Janey sat in one of the two comfy reading chairs in the room, positioned under a bright, reading lamp. She was engrossed in the newest book, in a series of mystery and magic, written by her favorite author. Her eyes were saucer wide at the moment, which was a sign she’d come to a very scary part in the story.
Becky sat at the desk in the room working on a puzzle in a Highlights activity book their mother had bought for her at the newsstand in the railroad station, before they’d boarded the train.
The bookcase in their room was filled with many books and magazines. They’d brought quite a few along to read on rainy days and before bedtime. The bookcase was also where they’d placed the treasured glass bottle they’d rescued from the Atlantic Ocean.
The bottle was sitting next to a small fern and a dog-eared copy of their mother’s favorite childhood book, ‘Magic by the Lake” by Edward Eager. The book was dog-eared because after she’d read it to them, they’d re-read it many, many more times to each other.
The three girls were absorbed in their books and didn’t notice the odd glimmer coming from the blue green bottle on the bookcase, not until Janey looked up and gasped.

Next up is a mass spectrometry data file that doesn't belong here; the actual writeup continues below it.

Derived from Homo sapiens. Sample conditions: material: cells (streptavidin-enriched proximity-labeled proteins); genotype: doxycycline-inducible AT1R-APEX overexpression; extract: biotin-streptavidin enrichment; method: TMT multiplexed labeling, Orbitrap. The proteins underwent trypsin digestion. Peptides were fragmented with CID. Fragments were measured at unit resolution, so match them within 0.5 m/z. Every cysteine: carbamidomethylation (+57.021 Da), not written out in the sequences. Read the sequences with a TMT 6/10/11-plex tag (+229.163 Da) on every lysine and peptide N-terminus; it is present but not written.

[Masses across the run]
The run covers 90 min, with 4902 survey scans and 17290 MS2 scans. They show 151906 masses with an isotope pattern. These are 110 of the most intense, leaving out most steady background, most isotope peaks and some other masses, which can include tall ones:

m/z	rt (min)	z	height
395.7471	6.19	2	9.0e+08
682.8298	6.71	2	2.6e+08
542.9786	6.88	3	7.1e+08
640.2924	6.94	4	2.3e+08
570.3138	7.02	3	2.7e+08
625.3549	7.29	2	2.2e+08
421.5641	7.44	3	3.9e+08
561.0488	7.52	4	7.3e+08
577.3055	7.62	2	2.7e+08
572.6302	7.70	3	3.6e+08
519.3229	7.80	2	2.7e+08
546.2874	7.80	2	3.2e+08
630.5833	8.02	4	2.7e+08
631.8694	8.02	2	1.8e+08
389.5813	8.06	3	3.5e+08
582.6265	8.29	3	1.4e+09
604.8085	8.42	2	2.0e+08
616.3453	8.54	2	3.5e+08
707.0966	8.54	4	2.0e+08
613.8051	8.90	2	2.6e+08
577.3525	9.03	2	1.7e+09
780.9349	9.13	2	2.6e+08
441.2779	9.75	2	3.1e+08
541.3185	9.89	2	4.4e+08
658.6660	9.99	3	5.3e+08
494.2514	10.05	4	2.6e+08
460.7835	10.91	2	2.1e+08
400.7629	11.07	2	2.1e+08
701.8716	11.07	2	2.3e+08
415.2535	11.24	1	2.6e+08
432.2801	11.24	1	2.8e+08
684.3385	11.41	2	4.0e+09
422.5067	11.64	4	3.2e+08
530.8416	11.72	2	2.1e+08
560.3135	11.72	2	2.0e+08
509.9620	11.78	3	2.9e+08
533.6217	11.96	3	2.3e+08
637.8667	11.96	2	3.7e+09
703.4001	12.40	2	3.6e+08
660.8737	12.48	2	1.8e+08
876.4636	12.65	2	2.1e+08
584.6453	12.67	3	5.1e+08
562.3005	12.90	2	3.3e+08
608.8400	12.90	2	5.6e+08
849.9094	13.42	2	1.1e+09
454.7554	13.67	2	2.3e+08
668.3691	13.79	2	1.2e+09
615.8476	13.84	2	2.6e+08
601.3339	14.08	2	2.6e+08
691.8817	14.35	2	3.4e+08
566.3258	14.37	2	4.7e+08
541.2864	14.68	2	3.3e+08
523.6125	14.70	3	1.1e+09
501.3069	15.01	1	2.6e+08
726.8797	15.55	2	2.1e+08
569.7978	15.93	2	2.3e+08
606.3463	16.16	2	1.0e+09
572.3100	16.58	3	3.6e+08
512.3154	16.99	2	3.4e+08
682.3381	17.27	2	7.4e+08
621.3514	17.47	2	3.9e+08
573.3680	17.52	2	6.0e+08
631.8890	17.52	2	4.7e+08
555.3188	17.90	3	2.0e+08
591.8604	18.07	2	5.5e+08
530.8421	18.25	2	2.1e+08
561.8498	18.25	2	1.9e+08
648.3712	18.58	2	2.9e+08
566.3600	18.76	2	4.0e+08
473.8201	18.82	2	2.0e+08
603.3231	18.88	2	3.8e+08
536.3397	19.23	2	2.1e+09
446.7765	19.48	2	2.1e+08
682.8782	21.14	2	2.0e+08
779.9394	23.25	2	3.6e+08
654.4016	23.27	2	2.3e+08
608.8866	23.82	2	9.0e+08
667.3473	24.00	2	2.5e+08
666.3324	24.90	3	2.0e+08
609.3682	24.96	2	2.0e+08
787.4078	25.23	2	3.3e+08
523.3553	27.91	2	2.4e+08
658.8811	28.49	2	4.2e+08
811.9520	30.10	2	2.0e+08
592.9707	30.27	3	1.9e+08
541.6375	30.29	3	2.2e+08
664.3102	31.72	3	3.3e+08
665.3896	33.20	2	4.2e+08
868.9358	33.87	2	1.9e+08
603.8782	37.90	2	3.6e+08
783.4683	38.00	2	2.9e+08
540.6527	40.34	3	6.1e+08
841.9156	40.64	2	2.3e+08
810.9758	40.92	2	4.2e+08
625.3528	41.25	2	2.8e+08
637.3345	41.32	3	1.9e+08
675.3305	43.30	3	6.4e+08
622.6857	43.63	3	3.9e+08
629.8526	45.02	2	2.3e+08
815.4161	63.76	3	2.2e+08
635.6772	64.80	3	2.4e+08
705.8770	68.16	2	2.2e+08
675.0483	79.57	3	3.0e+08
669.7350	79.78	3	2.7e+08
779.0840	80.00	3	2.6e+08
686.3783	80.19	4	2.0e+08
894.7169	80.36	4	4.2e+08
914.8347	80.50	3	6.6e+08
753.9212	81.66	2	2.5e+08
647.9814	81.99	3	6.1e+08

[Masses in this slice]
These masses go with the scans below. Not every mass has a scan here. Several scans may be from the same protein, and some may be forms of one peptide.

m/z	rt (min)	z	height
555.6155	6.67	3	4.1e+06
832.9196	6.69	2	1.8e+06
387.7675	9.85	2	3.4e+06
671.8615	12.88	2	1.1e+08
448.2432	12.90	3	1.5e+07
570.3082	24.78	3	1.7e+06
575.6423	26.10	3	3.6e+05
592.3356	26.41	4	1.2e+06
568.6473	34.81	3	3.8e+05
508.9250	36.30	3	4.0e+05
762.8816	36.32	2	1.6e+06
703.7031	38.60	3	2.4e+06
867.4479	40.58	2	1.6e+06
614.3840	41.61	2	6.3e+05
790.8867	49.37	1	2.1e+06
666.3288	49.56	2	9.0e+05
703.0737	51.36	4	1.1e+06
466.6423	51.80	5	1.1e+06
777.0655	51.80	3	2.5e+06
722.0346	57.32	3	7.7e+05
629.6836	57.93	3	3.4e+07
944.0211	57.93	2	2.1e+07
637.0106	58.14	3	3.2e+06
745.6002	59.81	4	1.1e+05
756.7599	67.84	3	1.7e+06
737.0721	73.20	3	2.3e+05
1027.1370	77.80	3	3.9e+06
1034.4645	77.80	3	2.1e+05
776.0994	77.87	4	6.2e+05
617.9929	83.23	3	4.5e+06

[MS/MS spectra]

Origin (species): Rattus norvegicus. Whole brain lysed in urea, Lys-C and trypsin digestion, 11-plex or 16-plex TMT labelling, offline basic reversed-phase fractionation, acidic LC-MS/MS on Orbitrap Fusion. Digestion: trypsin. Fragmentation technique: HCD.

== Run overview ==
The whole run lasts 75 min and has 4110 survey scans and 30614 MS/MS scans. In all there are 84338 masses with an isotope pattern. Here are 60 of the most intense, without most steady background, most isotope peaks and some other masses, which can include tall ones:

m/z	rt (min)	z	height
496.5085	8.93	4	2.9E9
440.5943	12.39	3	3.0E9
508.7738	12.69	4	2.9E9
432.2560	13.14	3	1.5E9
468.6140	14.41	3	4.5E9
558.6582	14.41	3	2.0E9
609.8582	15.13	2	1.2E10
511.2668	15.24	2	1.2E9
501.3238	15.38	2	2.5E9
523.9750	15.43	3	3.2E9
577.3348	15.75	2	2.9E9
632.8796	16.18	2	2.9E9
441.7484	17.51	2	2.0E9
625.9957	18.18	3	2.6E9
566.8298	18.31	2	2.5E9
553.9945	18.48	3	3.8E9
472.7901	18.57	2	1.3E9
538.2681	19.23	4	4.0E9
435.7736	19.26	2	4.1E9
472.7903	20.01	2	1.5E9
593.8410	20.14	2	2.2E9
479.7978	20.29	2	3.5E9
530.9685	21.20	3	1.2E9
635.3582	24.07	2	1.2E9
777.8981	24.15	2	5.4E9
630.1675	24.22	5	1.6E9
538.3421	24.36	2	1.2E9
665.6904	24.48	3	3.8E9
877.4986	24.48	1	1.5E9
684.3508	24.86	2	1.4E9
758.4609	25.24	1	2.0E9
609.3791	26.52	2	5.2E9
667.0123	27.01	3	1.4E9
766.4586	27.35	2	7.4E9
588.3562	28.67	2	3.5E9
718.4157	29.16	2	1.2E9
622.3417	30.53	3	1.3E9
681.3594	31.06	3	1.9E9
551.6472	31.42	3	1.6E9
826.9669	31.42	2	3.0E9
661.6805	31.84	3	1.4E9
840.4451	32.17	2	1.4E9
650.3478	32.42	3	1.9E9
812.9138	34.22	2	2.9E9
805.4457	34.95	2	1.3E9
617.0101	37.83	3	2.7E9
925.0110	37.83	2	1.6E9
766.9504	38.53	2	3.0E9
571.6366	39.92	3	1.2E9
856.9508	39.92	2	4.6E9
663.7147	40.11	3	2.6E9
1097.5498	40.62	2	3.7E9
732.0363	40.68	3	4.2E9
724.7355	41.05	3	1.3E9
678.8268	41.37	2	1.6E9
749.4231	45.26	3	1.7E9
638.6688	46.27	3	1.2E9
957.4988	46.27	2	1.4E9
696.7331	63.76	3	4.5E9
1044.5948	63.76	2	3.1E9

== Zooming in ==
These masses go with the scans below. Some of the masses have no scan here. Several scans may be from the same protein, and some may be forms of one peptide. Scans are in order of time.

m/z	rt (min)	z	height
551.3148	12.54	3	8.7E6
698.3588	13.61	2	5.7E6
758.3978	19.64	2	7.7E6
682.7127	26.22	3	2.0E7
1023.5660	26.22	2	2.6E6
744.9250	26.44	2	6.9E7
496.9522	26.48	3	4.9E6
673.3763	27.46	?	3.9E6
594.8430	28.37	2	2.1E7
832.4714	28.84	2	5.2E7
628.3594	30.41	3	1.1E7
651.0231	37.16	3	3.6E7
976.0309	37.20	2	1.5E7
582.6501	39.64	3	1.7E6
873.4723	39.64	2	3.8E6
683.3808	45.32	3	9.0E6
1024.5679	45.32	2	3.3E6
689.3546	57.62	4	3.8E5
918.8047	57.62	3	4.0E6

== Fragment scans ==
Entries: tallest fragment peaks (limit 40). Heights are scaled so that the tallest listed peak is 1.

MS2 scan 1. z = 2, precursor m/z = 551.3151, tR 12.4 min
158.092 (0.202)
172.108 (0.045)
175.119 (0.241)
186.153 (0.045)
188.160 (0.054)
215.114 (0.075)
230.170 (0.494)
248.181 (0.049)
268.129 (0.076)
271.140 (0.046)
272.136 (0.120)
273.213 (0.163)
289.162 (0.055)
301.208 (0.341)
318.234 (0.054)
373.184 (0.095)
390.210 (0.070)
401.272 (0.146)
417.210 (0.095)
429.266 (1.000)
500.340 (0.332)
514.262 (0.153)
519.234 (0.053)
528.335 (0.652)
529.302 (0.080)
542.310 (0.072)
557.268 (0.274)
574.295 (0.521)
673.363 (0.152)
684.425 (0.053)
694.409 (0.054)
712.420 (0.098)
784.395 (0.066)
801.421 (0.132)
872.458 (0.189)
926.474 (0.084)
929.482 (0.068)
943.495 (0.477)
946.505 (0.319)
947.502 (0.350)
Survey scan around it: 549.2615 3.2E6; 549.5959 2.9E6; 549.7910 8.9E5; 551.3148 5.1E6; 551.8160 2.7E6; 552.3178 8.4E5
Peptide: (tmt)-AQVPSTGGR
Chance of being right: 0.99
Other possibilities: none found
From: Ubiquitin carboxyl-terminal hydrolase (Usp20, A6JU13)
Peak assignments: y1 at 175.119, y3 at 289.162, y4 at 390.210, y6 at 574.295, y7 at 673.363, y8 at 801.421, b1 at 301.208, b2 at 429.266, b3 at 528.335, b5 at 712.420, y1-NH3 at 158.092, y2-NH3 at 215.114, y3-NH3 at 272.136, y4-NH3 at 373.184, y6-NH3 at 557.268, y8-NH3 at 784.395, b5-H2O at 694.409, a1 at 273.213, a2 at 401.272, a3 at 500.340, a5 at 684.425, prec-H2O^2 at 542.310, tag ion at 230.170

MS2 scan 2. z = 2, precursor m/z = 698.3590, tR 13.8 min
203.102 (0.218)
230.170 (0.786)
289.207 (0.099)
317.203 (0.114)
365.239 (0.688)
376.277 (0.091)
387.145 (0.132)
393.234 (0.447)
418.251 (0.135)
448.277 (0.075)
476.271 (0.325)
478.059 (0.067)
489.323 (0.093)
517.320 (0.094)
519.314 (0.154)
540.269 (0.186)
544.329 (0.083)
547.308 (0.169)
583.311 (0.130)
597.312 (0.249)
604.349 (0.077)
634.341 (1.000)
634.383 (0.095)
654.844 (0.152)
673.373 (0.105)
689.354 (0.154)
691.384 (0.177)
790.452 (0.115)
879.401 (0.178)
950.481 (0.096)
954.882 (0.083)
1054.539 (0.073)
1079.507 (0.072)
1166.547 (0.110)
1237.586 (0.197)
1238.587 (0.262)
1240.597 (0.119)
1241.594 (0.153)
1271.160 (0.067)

“Why is it glowing?” Janey asked aloud, causing Chrissy to take notice.
“It must be from the light filtering in the room,” Chrissy offered the explanation weakly, knowing there was no sunlight to cause this effect, as it had done over the ocean, for it was dark outside and even the overhead light in the room couldn’t cause what they were seeing.
Becky was the last to look up from her book but when she did, she jumped up with joy. “I told you it was magic!” she exclaimed but then she fell silent and sat back down, too afraid to say anything more and her eyes grew wide with fear.
The three girls watched with captured breath as a glowing ball of light formed inside the bottle and slowly flowed out of it, taking a solid form. The imposing formation of a very tall, very annoyed genie, with hands on his hips, was not a comforting sight to behold.